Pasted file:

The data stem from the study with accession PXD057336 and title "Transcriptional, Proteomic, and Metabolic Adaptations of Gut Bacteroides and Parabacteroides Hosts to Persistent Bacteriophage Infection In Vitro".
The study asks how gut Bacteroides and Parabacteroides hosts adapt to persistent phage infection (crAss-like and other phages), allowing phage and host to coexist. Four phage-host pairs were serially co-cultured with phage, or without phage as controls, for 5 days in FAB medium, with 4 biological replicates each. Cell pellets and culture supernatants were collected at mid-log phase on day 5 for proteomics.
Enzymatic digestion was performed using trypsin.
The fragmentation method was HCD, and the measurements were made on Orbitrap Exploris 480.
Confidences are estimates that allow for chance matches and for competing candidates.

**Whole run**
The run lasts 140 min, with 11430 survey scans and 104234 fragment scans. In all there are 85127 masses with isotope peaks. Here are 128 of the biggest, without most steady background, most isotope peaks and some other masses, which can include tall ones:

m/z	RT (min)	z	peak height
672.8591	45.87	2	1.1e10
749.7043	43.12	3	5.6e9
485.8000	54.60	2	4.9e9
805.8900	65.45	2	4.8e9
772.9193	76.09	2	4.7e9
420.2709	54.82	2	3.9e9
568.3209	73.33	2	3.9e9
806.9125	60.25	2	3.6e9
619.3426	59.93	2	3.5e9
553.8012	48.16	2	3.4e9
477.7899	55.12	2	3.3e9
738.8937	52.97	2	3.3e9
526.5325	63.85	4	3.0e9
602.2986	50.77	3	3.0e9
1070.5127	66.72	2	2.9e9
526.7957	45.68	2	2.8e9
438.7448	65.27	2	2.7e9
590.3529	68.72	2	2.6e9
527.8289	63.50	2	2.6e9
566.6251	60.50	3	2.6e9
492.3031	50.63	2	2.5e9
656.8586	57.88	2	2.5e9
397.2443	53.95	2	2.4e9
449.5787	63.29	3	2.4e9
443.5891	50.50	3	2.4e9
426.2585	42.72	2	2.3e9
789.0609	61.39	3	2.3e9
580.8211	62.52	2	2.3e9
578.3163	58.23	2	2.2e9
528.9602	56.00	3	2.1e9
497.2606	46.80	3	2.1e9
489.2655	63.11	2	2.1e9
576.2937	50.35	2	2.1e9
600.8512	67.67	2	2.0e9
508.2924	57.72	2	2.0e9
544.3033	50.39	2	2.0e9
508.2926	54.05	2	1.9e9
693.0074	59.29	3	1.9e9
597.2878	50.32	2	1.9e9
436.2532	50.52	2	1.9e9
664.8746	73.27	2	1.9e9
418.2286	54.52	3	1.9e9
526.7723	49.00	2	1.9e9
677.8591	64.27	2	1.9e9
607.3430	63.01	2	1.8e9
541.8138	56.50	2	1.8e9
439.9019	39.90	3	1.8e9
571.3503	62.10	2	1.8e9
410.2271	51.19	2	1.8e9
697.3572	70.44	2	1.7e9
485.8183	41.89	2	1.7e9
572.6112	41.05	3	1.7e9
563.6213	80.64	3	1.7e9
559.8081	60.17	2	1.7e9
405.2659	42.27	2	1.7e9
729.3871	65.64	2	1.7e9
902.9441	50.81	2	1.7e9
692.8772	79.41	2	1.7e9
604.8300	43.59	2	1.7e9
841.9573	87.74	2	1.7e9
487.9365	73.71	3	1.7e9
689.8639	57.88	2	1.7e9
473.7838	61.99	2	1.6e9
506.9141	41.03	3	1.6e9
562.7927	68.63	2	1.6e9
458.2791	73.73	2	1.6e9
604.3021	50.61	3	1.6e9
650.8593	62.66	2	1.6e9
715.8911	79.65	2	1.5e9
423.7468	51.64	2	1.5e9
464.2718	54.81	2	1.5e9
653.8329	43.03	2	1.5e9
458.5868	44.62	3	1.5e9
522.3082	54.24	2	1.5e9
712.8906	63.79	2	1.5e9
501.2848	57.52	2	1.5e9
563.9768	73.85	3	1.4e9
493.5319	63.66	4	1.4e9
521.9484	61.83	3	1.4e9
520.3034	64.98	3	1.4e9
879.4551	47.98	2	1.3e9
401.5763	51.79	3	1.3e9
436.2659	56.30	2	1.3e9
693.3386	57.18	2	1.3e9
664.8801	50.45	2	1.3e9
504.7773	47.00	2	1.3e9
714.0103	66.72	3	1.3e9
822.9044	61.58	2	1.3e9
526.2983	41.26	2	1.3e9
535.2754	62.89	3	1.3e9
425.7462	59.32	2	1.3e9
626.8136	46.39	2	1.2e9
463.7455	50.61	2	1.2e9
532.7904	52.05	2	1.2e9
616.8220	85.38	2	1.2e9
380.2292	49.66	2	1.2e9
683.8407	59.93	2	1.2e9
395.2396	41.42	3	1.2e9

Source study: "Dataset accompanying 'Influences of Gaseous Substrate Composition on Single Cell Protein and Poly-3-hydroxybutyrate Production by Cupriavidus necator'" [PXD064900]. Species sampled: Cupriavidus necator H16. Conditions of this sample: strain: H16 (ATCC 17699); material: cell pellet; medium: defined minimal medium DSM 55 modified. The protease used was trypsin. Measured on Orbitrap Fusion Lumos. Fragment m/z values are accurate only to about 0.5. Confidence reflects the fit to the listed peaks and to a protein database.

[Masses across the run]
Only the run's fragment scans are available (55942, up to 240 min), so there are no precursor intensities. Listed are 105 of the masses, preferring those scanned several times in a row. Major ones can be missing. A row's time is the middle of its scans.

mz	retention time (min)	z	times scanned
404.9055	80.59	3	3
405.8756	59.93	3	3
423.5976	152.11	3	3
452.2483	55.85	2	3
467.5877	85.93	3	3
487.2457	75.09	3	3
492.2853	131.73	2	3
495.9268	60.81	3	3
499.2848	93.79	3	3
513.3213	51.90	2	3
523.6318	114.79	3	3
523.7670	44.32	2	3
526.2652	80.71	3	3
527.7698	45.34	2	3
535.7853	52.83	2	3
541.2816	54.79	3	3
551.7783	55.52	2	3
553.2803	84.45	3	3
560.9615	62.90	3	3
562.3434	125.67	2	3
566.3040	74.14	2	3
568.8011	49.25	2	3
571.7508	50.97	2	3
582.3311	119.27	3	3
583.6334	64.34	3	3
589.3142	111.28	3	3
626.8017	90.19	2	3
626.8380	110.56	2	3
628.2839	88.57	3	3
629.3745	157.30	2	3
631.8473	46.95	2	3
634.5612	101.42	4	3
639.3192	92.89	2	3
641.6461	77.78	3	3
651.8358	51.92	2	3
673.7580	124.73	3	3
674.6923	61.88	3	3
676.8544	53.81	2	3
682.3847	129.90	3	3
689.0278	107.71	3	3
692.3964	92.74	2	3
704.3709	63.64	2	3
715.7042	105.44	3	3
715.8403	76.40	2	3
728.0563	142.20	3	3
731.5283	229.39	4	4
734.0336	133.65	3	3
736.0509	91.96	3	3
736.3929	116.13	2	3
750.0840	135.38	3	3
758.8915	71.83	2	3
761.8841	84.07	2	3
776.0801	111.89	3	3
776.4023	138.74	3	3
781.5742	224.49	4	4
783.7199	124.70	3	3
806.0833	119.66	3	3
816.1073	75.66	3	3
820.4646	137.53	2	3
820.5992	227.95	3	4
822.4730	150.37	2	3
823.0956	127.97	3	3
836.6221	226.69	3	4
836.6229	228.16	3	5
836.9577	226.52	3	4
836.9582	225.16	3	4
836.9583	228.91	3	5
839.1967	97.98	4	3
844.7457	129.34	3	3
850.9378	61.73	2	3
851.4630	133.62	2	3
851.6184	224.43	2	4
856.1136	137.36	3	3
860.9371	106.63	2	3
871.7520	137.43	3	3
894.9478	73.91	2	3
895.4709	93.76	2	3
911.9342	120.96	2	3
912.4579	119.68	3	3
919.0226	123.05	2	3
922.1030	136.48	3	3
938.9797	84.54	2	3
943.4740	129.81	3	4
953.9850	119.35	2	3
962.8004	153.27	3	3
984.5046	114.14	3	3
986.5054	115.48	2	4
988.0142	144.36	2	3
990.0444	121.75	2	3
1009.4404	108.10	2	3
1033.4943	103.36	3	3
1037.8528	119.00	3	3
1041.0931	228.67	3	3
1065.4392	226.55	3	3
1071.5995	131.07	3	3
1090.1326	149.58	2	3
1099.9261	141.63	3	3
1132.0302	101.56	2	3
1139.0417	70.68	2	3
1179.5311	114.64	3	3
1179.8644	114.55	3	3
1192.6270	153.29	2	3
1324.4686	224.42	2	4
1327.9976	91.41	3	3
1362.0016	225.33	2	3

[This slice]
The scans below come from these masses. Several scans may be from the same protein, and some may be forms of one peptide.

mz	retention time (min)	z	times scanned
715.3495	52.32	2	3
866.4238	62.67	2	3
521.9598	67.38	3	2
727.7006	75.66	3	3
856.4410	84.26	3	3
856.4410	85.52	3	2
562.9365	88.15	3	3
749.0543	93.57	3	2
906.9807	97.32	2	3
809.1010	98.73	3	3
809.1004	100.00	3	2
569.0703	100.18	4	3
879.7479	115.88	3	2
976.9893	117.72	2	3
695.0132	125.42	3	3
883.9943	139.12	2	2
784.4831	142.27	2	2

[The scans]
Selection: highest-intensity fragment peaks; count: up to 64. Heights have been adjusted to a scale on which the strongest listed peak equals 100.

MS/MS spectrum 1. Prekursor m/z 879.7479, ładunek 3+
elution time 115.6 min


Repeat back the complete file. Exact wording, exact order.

The data stem from the study with accession PXD057336 and title "Transcriptional, Proteomic, and Metabolic Adaptations of Gut Bacteroides and Parabacteroides Hosts to Persistent Bacteriophage Infection In Vitro".
The study asks how gut Bacteroides and Parabacteroides hosts adapt to persistent phage infection (crAss-like and other phages), allowing phage and host to coexist. Four phage-host pairs were serially co-cultured with phage, or without phage as controls, for 5 days in FAB medium, with 4 biological replicates each. Cell pellets and culture supernatants were collected at mid-log phase on day 5 for proteomics.
Enzymatic digestion was performed using trypsin.
The fragmentation method was HCD, and the measurements were made on Orbitrap Exploris 480.
Confidences are estimates that allow for chance matches and for competing candidates.

**Whole run**
The run lasts 140 min, with 11430 survey scans and 104234 fragment scans. In all there are 85127 masses with isotope peaks. Here are 128 of the biggest, without most steady background, most isotope peaks and some other masses, which can include tall ones:

m/z	RT (min)	z	peak height
672.8591	45.87	2	1.1e10
749.7043	43.12	3	5.6e9
485.8000	54.60	2	4.9e9
805.8900	65.45	2	4.8e9
772.9193	76.09	2	4.7e9
420.2709	54.82	2	3.9e9
568.3209	73.33	2	3.9e9
806.9125	60.25	2	3.6e9
619.3426	59.93	2	3.5e9
553.8012	48.16	2	3.4e9
477.7899	55.12	2	3.3e9
738.8937	52.97	2	3.3e9
526.5325	63.85	4	3.0e9
602.2986	50.77	3	3.0e9
1070.5127	66.72	2	2.9e9
526.7957	45.68	2	2.8e9
438.7448	65.27	2	2.7e9
590.3529	68.72	2	2.6e9
527.8289	63.50	2	2.6e9
566.6251	60.50	3	2.6e9
492.3031	50.63	2	2.5e9
656.8586	57.88	2	2.5e9
397.2443	53.95	2	2.4e9
449.5787	63.29	3	2.4e9
443.5891	50.50	3	2.4e9
426.2585	42.72	2	2.3e9
789.0609	61.39	3	2.3e9
580.8211	62.52	2	2.3e9
578.3163	58.23	2	2.2e9
528.9602	56.00	3	2.1e9
497.2606	46.80	3	2.1e9
489.2655	63.11	2	2.1e9
576.2937	50.35	2	2.1e9
600.8512	67.67	2	2.0e9
508.2924	57.72	2	2.0e9
544.3033	50.39	2	2.0e9
508.2926	54.05	2	1.9e9
693.0074	59.29	3	1.9e9
597.2878	50.32	2	1.9e9
436.2532	50.52	2	1.9e9
664.8746	73.27	2	1.9e9
418.2286	54.52	3	1.9e9
526.7723	49.00	2	1.9e9
677.8591	64.27	2	1.9e9
607.3430	63.01	2	1.8e9
541.8138	56.50	2	1.8e9
439.9019	39.90	3	1.8e9
571.3503	62.10	2	1.8e9
410.2271	51.19	2	1.8e9
697.3572	70.44	2	1.7e9
485.8183	41.89	2	1.7e9
572.6112	41.05	3	1.7e9
563.6213	80.64	3	1.7e9
559.8081	60.17	2	1.7e9
405.2659	42.27	2	1.7e9
729.3871	65.64	2	1.7e9
902.9441	50.81	2	1.7e9
692.8772	79.41	2	1.7e9
604.8300	43.59	2	1.7e9
841.9573	87.74	2	1.7e9
487.9365	73.71	3	1.7e9
689.8639	57.88	2	1.7e9
473.7838	61.99	2	1.6e9
506.9141	41.03	3	1.6e9
562.7927	68.63	2	1.6e9
458.2791	73.73	2	1.6e9
604.3021	50.61	3	1.6e9
650.8593	62.66	2	1.6e9
715.8911	79.65	2	1.5e9
423.7468	51.64	2	1.5e9
464.2718	54.81	2	1.5e9
653.8329	43.03	2	1.5e9
458.5868	44.62	3	1.5e9
522.3082	54.24	2	1.5e9
712.8906	63.79	2	1.5e9
501.2848	57.52	2	1.5e9
563.9768	73.85	3	1.4e9
493.5319	63.66	4	1.4e9
521.9484	61.83	3	1.4e9
520.3034	64.98	3	1.4e9
879.4551	47.98	2	1.3e9
401.5763	51.79	3	1.3e9
436.2659	56.30	2	1.3e9
693.3386	57.18	2	1.3e9
664.8801	50.45	2	1.3e9
504.7773	47.00	2	1.3e9
714.0103	66.72	3	1.3e9
822.9044	61.58	2	1.3e9
526.2983	41.26	2	1.3e9
535.2754	62.89	3	1.3e9
425.7462	59.32	2	1.3e9
626.8136	46.39	2	1.2e9
463.7455	50.61	2	1.2e9
532.7904	52.05	2	1.2e9
616.8220	85.38	2	1.2e9
380.2292	49.66	2	1.2e9
683.8407	59.93	2	1.2e9
395.2396	41.42	3	1.2e9

Source study: "Dataset accompanying 'Influences of Gaseous Substrate Composition on Single Cell Protein and Poly-3-hydroxybutyrate Production by Cupriavidus necator'" [PXD064900]. Species sampled: Cupriavidus necator H16. Conditions of this sample: strain: H16 (ATCC 17699); material: cell pellet; medium: defined minimal medium DSM 55 modified. The protease used was trypsin. Measured on Orbitrap Fusion Lumos. Fragment m/z values are accurate only to about 0.5. Confidence reflects the fit to the listed peaks and to a protein database.

[Masses across the run]
Only the run's fragment scans are available (55942, up to 240 min), so there are no precursor intensities. Listed are 105 of the masses, preferring those scanned several times in a row. Major ones can be missing. A row's time is the middle of its scans.

mz	retention time (min)	z	times scanned
404.9055	80.59	3	3
405.8756	59.93	3	3
423.5976	152.11	3	3
452.2483	55.85	2	3
467.5877	85.93	3	3
487.2457	75.09	3	3
492.2853	131.73	2	3
495.9268	60.81	3	3
499.2848	93.79	3	3
513.3213	51.90	2	3
523.6318	114.79	3	3
523.7670	44.32	2	3
526.2652	80.71	3	3
527.7698	45.34	2	3
535.7853	52.83	2	3
541.2816	54.79	3	3
551.7783	55.52	2	3
553.2803	84.45	3	3
560.9615	62.90	3	3
562.3434	125.67	2	3
566.3040	74.14	2	3
568.8011	49.25	2	3
571.7508	50.97	2	3
582.3311	119.27	3	3
583.6334	64.34	3	3
589.3142	111.28	3	3
626.8017	90.19	2	3
626.8380	110.56	2	3
628.2839	88.57	3	3
629.3745	157.30	2	3
631.8473	46.95	2	3
634.5612	101.42	4	3
639.3192	92.89	2	3
641.6461	77.78	3	3
651.8358	51.92	2	3
673.7580	124.73	3	3
674.6923	61.88	3	3
676.8544	53.81	2	3
682.3847	129.90	3	3
689.0278	107.71	3	3
692.3964	92.74	2	3
704.3709	63.64	2	3
715.7042	105.44	3	3
715.8403	76.40	2	3
728.0563	142.20	3	3
731.5283	229.39	4	4
734.0336	133.65	3	3
736.0509	91.96	3	3
736.3929	116.13	2	3
750.0840	135.38	3	3
758.8915	71.83	2	3
761.8841	84.07	2	3
776.0801	111.89	3	3
776.4023	138.74	3	3
781.5742	224.49	4	4
783.7199	124.70	3	3
806.0833	119.66	3	3
816.1073	75.66	3	3
820.4646	137.53	2	3
820.5992	227.95	3	4
822.4730	150.37	2	3
823.0956	127.97	3	3
836.6221	226.69	3	4
836.6229	228.16	3	5
836.9577	226.52	3	4
836.9582	225.16	3	4
836.9583	228.91	3	5
839.1967	97.98	4	3
844.7457	129.34	3	3
850.9378	61.73	2	3
851.4630	133.62	2	3
851.6184	224.43	2	4
856.1136	137.36	3	3
860.9371	106.63	2	3
871.7520	137.43	3	3
894.9478	73.91	2	3
895.4709	93.76	2	3
911.9342	120.96	2	3
912.4579	119.68	3	3
919.0226	123.05	2	3
922.1030	136.48	3	3
938.9797	84.54	2	3
943.4740	129.81	3	4
953.9850	119.35	2	3
962.8004	153.27	3	3
984.5046	114.14	3	3
986.5054	115.48	2	4
988.0142	144.36	2	3
990.0444	121.75	2	3
1009.4404	108.10	2	3
1033.4943	103.36	3	3
1037.8528	119.00	3	3
1041.0931	228.67	3	3
1065.4392	226.55	3	3
1071.5995	131.07	3	3
1090.1326	149.58	2	3
1099.9261	141.63	3	3
1132.0302	101.56	2	3
1139.0417	70.68	2	3
1179.5311	114.64	3	3
1179.8644	114.55	3	3
1192.6270	153.29	2	3
1324.4686	224.42	2	4
1327.9976	91.41	3	3
1362.0016	225.33	2	3

[This slice]
The scans below come from these masses. Several scans may be from the same protein, and some may be forms of one peptide.

mz	retention time (min)	z	times scanned
715.3495	52.32	2	3
866.4238	62.67	2	3
521.9598	67.38	3	2
727.7006	75.66	3	3
856.4410	84.26	3	3
856.4410	85.52	3	2
562.9365	88.15	3	3
749.0543	93.57	3	2
906.9807	97.32	2	3
809.1010	98.73	3	3
809.1004	100.00	3	2
569.0703	100.18	4	3
879.7479	115.88	3	2
976.9893	117.72	2	3
695.0132	125.42	3	3
883.9943	139.12	2	2
784.4831	142.27	2	2

[The scans]
Selection: highest-intensity fragment peaks; count: up to 64. Heights have been adjusted to a scale on which the strongest listed peak equals 100.

MS/MS spectrum 1. Prekursor m/z 879.7479, ładunek 3+
elution time 115.6 min